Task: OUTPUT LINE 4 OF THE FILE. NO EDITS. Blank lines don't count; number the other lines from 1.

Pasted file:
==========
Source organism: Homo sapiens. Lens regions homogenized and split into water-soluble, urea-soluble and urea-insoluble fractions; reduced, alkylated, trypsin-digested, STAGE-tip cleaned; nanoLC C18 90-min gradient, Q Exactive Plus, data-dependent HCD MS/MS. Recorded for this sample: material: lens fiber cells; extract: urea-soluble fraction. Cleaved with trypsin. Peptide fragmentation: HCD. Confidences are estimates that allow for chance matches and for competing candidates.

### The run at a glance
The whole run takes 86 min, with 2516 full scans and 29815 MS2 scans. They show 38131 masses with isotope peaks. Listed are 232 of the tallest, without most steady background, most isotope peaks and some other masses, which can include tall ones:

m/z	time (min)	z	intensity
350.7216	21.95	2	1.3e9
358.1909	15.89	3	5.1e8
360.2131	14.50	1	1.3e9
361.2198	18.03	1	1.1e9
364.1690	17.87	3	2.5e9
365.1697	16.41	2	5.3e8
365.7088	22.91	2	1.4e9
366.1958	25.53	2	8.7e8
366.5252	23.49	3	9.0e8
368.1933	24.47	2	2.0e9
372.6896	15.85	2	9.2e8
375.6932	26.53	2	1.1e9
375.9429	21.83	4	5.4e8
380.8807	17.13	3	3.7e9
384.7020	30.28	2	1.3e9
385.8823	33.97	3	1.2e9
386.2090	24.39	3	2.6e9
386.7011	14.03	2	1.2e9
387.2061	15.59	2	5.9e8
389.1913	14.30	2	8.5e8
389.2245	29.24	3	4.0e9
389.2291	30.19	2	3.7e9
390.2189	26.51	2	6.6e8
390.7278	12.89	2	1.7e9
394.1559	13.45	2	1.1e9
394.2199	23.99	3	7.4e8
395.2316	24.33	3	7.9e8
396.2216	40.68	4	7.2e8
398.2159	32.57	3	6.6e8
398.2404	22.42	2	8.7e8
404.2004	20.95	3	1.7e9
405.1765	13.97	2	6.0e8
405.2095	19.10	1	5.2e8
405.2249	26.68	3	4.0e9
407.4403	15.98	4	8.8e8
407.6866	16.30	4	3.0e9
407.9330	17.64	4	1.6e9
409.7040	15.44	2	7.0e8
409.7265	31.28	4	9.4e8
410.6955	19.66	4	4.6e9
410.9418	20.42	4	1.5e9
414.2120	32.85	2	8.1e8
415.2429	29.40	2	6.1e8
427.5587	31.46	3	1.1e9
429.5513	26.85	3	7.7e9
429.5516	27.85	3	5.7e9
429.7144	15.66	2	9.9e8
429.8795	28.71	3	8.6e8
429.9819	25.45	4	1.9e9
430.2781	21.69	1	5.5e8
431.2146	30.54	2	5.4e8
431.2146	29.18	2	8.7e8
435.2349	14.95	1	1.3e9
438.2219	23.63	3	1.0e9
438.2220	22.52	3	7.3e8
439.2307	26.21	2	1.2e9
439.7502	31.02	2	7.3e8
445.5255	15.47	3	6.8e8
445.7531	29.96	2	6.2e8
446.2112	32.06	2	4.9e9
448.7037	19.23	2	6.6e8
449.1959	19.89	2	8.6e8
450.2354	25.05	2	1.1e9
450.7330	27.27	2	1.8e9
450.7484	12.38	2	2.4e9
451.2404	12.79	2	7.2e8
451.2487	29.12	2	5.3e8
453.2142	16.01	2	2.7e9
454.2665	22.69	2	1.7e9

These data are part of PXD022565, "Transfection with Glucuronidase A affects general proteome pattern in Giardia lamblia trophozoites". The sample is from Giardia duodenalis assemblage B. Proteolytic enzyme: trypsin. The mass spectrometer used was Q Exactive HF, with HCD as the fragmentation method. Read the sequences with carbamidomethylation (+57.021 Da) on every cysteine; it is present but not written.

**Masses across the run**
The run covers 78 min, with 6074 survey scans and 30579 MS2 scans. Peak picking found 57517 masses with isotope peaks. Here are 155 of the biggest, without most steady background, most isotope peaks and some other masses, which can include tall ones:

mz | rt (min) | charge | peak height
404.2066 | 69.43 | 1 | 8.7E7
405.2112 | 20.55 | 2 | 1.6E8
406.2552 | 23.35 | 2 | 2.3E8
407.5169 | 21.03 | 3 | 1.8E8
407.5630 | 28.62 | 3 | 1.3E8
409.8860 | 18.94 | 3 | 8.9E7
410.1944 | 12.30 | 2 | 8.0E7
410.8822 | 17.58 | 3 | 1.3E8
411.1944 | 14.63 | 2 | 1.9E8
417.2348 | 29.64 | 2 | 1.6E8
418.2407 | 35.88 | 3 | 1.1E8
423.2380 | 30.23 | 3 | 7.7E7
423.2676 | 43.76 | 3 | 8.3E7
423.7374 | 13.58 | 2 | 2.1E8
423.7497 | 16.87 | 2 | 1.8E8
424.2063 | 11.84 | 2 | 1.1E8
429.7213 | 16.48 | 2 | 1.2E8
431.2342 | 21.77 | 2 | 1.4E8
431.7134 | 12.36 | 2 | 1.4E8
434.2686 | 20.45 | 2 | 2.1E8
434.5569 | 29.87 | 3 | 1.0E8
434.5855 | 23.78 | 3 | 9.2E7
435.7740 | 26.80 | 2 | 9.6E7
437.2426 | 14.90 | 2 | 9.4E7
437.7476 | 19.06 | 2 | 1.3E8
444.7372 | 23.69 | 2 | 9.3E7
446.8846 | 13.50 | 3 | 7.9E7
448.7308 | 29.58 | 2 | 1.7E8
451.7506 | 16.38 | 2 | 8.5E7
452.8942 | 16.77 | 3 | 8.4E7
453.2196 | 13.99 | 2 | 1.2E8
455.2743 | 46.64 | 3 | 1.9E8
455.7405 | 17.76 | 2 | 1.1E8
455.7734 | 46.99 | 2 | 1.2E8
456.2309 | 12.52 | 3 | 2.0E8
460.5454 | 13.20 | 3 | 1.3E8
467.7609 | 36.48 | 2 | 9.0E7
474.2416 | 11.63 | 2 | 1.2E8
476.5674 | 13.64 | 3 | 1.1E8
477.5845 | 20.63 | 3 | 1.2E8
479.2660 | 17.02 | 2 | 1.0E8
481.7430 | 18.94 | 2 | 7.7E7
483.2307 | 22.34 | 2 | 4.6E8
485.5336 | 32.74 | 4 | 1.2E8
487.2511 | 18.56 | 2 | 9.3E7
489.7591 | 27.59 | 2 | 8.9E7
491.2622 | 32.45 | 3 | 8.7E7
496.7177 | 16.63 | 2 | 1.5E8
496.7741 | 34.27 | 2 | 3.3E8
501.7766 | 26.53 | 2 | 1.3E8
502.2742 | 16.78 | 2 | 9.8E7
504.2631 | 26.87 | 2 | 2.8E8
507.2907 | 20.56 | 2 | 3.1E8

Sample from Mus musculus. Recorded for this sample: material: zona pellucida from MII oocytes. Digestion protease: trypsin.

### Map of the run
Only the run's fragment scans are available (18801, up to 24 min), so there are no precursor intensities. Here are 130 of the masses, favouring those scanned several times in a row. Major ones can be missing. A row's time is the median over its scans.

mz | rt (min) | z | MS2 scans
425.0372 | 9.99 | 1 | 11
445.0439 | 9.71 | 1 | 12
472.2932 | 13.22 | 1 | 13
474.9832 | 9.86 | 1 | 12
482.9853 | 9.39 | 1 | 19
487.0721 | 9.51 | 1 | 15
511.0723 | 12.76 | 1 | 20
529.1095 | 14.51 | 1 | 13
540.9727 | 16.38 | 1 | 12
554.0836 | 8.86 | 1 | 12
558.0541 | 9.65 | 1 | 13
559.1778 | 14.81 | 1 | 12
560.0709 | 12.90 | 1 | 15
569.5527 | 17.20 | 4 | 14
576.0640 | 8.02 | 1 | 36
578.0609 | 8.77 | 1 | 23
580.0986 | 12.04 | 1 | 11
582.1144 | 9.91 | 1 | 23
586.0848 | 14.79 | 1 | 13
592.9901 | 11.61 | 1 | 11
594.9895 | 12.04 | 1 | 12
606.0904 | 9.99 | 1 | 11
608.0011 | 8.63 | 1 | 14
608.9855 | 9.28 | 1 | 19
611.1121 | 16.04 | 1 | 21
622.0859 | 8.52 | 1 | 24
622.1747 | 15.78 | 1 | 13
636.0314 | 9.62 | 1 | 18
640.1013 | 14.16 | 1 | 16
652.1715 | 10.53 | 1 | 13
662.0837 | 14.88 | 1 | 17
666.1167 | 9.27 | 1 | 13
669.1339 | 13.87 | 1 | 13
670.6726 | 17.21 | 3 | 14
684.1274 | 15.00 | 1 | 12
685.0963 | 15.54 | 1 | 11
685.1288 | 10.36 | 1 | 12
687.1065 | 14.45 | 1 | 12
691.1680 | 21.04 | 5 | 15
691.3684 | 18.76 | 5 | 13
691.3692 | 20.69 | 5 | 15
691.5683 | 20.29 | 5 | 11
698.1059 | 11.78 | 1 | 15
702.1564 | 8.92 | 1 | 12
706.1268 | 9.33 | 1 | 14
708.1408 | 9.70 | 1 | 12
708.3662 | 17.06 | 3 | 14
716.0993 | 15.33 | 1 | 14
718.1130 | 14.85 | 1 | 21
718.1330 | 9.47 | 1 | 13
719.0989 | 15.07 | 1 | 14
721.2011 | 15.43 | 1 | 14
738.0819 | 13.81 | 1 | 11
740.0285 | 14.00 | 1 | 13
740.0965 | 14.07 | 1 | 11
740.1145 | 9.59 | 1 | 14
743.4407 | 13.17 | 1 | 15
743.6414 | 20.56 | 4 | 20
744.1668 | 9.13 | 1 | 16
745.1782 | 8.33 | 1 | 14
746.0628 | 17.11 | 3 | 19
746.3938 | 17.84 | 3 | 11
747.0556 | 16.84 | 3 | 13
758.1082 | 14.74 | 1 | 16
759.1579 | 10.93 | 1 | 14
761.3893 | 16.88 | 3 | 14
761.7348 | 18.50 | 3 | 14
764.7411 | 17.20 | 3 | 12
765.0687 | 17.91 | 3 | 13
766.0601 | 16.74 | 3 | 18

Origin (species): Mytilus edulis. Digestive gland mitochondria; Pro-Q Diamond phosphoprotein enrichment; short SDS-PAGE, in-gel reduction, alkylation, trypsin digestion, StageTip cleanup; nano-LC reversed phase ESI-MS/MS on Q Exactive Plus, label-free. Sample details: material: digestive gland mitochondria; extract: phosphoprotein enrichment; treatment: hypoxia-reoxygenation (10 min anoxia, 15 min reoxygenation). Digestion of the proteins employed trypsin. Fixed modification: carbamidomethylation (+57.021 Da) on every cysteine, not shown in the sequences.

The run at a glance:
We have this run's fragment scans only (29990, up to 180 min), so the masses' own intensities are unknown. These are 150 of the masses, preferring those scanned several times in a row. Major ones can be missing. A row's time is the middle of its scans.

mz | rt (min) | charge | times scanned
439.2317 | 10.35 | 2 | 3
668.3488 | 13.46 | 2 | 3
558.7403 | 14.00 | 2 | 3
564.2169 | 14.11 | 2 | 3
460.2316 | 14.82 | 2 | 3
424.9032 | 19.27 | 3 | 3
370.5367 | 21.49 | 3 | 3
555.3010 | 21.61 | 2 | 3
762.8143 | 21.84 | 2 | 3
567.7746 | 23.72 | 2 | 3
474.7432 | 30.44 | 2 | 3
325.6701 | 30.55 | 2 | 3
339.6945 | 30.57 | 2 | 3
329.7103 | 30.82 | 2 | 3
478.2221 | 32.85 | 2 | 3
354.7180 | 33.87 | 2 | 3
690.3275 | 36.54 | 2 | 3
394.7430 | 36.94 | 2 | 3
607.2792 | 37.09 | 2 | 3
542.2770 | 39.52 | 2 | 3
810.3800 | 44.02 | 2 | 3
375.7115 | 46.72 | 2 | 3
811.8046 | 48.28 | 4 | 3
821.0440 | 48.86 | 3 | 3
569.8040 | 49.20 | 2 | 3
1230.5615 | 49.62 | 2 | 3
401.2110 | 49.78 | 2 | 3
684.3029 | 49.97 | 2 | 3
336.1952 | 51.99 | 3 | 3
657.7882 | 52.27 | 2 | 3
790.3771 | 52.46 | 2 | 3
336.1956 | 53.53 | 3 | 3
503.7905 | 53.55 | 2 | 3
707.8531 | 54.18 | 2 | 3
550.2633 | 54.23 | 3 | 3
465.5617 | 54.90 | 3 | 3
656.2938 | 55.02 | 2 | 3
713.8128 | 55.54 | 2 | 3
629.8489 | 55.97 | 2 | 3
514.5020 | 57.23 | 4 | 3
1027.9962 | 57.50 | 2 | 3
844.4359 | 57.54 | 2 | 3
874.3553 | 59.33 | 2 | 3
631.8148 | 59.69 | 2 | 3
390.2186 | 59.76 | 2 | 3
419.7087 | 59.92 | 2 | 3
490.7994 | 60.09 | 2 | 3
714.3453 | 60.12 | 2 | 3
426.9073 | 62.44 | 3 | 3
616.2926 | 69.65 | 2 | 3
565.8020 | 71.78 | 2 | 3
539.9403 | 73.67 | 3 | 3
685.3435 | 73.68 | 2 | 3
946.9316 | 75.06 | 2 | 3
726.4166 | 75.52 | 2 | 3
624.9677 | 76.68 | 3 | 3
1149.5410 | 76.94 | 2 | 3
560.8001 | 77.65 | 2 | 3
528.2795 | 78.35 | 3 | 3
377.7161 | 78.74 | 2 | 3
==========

m/z	time (min)	z	intensity